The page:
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Marc Carlton - For Truth CD (album) cover


Marc Carlton


Crossover Prog

4.63 | 6 ratings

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The Rain Man
Prog Reviewer
5 stars 'For Truth' is Marc Carlton's 7th album. Carlton has taken a different approach to this album compared to his previous 2 releases. This change in direction as installed a different dynamic and freshness to his music which is there for all to hear. This is a 9 track album where each track is self contained rather than being various parts of a longer track like 'Reflex Arc' and 'Ovriah, but still has over arching themes'.

The first track, 'For Truth' starts off slowly and gradually gathers pace over the first 3 minutes, acting as a nice build up using the synthesiser until 3 minutes 40 seconds where the guitar comes in, as crisp and as pure as ever. The track lasts for 12 minutes and is a great start to the album. Carlton once again shows off his ability and talent of creating longer tracks while conveying a relative simplicity to the listener which have that added depth to give the more a tentative listener a challenging listen. This makes the album's longevity longer which in turn makes it more appealing. What I mean by this is that it appears that the songs are easy to listen to on the surface. But when you really look into all the layers of the music and think that every instrument is played by Carlton himself. Makes everything all the more impressive.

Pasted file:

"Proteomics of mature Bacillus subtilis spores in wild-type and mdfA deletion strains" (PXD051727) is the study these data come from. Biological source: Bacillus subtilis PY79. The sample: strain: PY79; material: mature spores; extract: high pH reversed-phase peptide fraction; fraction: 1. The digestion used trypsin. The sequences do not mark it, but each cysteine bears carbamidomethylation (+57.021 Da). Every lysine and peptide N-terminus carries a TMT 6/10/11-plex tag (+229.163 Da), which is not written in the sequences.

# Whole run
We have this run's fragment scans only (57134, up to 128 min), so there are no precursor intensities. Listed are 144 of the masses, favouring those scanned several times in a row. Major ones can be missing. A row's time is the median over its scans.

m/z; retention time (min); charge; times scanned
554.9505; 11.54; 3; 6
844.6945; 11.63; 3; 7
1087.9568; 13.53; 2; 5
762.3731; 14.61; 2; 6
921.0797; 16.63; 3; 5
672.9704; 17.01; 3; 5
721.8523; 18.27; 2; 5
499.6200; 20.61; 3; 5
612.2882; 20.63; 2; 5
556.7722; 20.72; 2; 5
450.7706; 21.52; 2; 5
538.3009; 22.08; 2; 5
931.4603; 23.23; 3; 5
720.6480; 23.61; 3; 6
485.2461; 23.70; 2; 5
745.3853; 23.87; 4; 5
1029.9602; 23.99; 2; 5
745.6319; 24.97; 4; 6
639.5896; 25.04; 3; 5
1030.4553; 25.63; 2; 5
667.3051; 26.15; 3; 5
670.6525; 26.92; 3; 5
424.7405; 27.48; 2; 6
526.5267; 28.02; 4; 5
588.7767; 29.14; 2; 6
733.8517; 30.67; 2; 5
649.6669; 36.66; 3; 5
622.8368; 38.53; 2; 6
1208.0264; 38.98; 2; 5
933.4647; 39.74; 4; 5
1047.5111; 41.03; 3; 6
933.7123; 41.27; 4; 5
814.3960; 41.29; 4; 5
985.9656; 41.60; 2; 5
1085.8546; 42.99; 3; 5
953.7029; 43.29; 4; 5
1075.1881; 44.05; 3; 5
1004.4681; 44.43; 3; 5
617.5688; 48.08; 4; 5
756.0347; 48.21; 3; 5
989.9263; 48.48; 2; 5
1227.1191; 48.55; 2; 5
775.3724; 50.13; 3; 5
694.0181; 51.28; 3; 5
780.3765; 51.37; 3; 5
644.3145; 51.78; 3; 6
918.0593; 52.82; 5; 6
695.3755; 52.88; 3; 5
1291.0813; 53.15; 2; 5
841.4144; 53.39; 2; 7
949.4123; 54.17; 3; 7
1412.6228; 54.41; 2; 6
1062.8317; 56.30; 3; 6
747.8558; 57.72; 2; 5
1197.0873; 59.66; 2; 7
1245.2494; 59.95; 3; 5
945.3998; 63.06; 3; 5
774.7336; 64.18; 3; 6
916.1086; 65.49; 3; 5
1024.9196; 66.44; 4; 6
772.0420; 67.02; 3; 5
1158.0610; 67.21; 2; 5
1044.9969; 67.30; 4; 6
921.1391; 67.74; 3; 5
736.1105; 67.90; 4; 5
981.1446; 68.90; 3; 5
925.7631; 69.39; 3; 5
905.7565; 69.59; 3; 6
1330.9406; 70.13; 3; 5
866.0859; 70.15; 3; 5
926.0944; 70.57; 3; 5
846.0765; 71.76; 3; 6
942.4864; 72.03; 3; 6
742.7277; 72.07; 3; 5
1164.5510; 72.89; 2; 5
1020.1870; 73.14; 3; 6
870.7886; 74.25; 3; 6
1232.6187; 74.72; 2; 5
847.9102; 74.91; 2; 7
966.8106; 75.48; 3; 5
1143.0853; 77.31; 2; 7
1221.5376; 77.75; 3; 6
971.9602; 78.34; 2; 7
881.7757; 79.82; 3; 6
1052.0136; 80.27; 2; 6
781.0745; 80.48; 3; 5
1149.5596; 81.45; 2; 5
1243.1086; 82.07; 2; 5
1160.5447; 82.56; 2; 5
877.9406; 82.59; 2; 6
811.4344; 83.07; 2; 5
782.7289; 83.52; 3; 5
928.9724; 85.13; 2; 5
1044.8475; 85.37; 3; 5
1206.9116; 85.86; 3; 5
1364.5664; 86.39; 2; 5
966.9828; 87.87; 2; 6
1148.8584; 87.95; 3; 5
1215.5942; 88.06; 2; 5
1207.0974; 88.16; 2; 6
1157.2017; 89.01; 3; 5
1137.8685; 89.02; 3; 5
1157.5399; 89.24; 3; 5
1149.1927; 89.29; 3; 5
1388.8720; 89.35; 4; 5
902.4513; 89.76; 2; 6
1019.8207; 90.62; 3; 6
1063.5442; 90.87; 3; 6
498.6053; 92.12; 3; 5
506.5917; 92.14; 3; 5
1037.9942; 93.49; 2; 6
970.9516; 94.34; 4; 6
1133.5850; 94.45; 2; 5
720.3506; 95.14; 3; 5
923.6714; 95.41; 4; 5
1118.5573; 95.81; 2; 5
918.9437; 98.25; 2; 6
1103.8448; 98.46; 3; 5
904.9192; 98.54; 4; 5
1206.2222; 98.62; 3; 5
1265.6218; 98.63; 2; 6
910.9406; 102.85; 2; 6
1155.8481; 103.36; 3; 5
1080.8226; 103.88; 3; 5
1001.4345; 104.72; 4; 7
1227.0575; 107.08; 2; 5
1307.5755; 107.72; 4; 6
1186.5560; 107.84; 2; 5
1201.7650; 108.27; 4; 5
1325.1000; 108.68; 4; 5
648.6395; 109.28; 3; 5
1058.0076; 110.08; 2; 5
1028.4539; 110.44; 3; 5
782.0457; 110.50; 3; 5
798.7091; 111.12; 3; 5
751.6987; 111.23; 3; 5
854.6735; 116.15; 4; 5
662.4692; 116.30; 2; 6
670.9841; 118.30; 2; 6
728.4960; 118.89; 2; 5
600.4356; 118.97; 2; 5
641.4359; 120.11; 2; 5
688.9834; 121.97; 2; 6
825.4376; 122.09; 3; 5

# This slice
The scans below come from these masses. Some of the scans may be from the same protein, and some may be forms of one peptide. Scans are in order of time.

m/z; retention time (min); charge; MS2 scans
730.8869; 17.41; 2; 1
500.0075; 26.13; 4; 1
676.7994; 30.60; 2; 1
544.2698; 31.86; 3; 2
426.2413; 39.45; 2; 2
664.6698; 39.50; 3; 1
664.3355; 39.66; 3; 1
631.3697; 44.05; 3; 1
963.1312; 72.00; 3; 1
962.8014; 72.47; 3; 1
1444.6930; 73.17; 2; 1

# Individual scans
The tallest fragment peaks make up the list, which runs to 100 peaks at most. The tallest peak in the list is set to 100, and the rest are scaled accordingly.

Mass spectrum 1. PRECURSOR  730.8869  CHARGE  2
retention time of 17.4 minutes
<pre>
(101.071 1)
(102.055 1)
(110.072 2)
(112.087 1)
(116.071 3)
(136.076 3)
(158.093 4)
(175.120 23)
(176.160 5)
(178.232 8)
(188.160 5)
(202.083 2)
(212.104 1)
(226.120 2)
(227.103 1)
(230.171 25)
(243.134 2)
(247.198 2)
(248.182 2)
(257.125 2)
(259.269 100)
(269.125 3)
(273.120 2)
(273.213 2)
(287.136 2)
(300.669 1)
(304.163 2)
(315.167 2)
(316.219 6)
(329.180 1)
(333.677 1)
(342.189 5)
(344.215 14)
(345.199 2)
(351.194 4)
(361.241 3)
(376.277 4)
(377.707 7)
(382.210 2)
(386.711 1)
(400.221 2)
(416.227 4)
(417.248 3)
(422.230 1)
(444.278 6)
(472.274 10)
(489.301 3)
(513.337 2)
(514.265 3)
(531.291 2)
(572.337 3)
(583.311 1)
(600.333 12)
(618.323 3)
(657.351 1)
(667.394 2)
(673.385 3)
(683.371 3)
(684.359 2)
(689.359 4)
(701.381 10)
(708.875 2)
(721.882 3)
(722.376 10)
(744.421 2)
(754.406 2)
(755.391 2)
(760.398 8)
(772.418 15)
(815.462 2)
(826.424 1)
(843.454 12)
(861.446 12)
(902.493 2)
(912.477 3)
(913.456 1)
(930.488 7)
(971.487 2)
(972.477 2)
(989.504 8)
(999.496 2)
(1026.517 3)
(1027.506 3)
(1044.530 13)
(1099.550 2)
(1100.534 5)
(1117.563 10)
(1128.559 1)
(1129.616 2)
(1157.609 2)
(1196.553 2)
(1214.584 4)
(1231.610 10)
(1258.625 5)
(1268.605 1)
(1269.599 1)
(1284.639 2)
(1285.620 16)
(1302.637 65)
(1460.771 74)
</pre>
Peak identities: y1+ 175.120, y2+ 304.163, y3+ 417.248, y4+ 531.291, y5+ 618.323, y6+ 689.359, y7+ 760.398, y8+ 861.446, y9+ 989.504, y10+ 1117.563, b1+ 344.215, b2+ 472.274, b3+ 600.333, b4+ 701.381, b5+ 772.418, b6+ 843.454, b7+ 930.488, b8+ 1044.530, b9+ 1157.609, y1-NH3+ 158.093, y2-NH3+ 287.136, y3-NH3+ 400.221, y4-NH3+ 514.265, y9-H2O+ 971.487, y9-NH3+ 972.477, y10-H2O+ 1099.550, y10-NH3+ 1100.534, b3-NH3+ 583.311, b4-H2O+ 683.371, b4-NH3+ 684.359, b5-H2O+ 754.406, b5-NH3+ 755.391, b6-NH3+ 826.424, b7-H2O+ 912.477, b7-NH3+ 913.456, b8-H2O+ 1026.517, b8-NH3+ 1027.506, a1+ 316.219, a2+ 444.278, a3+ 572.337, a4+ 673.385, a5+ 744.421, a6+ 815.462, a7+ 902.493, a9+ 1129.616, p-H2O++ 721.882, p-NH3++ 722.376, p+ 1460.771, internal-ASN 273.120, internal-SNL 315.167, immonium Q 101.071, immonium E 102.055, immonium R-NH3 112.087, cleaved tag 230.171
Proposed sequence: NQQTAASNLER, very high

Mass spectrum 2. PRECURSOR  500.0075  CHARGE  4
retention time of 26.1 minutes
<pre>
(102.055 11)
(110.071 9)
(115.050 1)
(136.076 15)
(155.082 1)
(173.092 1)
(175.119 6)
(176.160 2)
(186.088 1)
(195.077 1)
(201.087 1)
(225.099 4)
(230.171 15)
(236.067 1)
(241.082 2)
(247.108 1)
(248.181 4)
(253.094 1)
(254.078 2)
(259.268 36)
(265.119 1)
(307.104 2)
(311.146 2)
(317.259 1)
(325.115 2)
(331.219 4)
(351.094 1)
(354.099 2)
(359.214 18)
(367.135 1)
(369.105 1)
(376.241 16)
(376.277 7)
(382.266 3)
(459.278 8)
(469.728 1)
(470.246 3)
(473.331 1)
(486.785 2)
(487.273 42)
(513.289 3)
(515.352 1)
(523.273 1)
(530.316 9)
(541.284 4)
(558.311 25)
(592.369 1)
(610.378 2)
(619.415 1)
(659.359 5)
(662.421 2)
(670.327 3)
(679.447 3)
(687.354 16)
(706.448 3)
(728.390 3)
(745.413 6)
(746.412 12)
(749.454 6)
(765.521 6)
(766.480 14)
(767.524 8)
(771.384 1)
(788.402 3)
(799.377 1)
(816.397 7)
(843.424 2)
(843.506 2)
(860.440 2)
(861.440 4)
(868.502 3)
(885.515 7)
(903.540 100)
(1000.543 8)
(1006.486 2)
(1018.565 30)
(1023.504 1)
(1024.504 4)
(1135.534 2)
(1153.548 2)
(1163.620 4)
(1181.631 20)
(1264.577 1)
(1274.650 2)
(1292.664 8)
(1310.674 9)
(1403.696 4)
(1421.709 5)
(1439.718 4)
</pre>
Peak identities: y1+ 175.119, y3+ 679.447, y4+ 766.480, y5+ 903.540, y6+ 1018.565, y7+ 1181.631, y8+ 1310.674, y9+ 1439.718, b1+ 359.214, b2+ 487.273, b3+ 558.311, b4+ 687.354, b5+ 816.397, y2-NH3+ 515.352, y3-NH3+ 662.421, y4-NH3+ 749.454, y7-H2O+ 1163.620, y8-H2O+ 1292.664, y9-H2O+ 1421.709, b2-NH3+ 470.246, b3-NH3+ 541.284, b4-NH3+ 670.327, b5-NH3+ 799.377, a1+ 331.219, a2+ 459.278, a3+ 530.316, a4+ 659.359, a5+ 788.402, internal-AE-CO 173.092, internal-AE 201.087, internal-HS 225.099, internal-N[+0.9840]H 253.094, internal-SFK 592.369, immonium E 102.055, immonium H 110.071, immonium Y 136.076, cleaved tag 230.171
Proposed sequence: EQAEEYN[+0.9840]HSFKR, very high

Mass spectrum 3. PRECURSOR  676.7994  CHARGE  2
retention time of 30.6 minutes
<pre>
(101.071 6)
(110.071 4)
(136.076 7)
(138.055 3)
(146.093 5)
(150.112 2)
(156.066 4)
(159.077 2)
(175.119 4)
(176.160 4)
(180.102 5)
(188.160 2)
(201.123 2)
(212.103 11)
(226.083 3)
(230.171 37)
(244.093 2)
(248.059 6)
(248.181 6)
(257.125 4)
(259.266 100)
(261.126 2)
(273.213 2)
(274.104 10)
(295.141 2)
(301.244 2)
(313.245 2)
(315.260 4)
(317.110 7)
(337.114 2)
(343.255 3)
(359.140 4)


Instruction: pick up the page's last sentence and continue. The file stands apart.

Track 2., 'One possible dream' is another 10 minute plus track and shows how good a guitarist Marc is. Every pluck is so powerful and well thought out. It shows an artist who has gone way past just knowing just 3 chords; but someone who knows every fret and chord like the back of his hand.

Track 3 goes back to synthesiser land while 'Caught into the Fourth wall, the fifth track starts off as an eerie affair with a xylophone sound with a synthesiser backdrop. The xylophone type beats continue right the way through the song and when the electric guitar comes in at around the 4 minutes 30 seconds mark it is like a storm has passed over and not caused any damage. People are returning to their normal lives as the music has certain tranquillity about it at this point.

'Mind fire', the sixth track, picks up the pace and continues the electric guitar theme from the last track. At the two minute mark and even more powerful guitar sound comes in and repeats the same riff for a minute until the mood the song takes a dramatic shift from light to dark, going through a quiet acoustic jungle, as if any loud sound will wake up the dangers that are roaming the dense jungle.

The album finishes with a flourish. 'Reason or Die', explodes into life halfway through the track with some fine electric guitar work. It is if throughout the album there is a battle between light and dark, good against evil - Reason or Die. In this case it's like good prevails and overcomes evil. It is an excellent way to finish what is a well thought out and well constructed album.

Overall Carlton manages to not only sustain the high standard of work set by his previous albums but exceed it. The different approach he took to write and develop the album has kept things interesting not only for him but the listener too and has created something magical and timeless.

The Rain Man | 5/5 |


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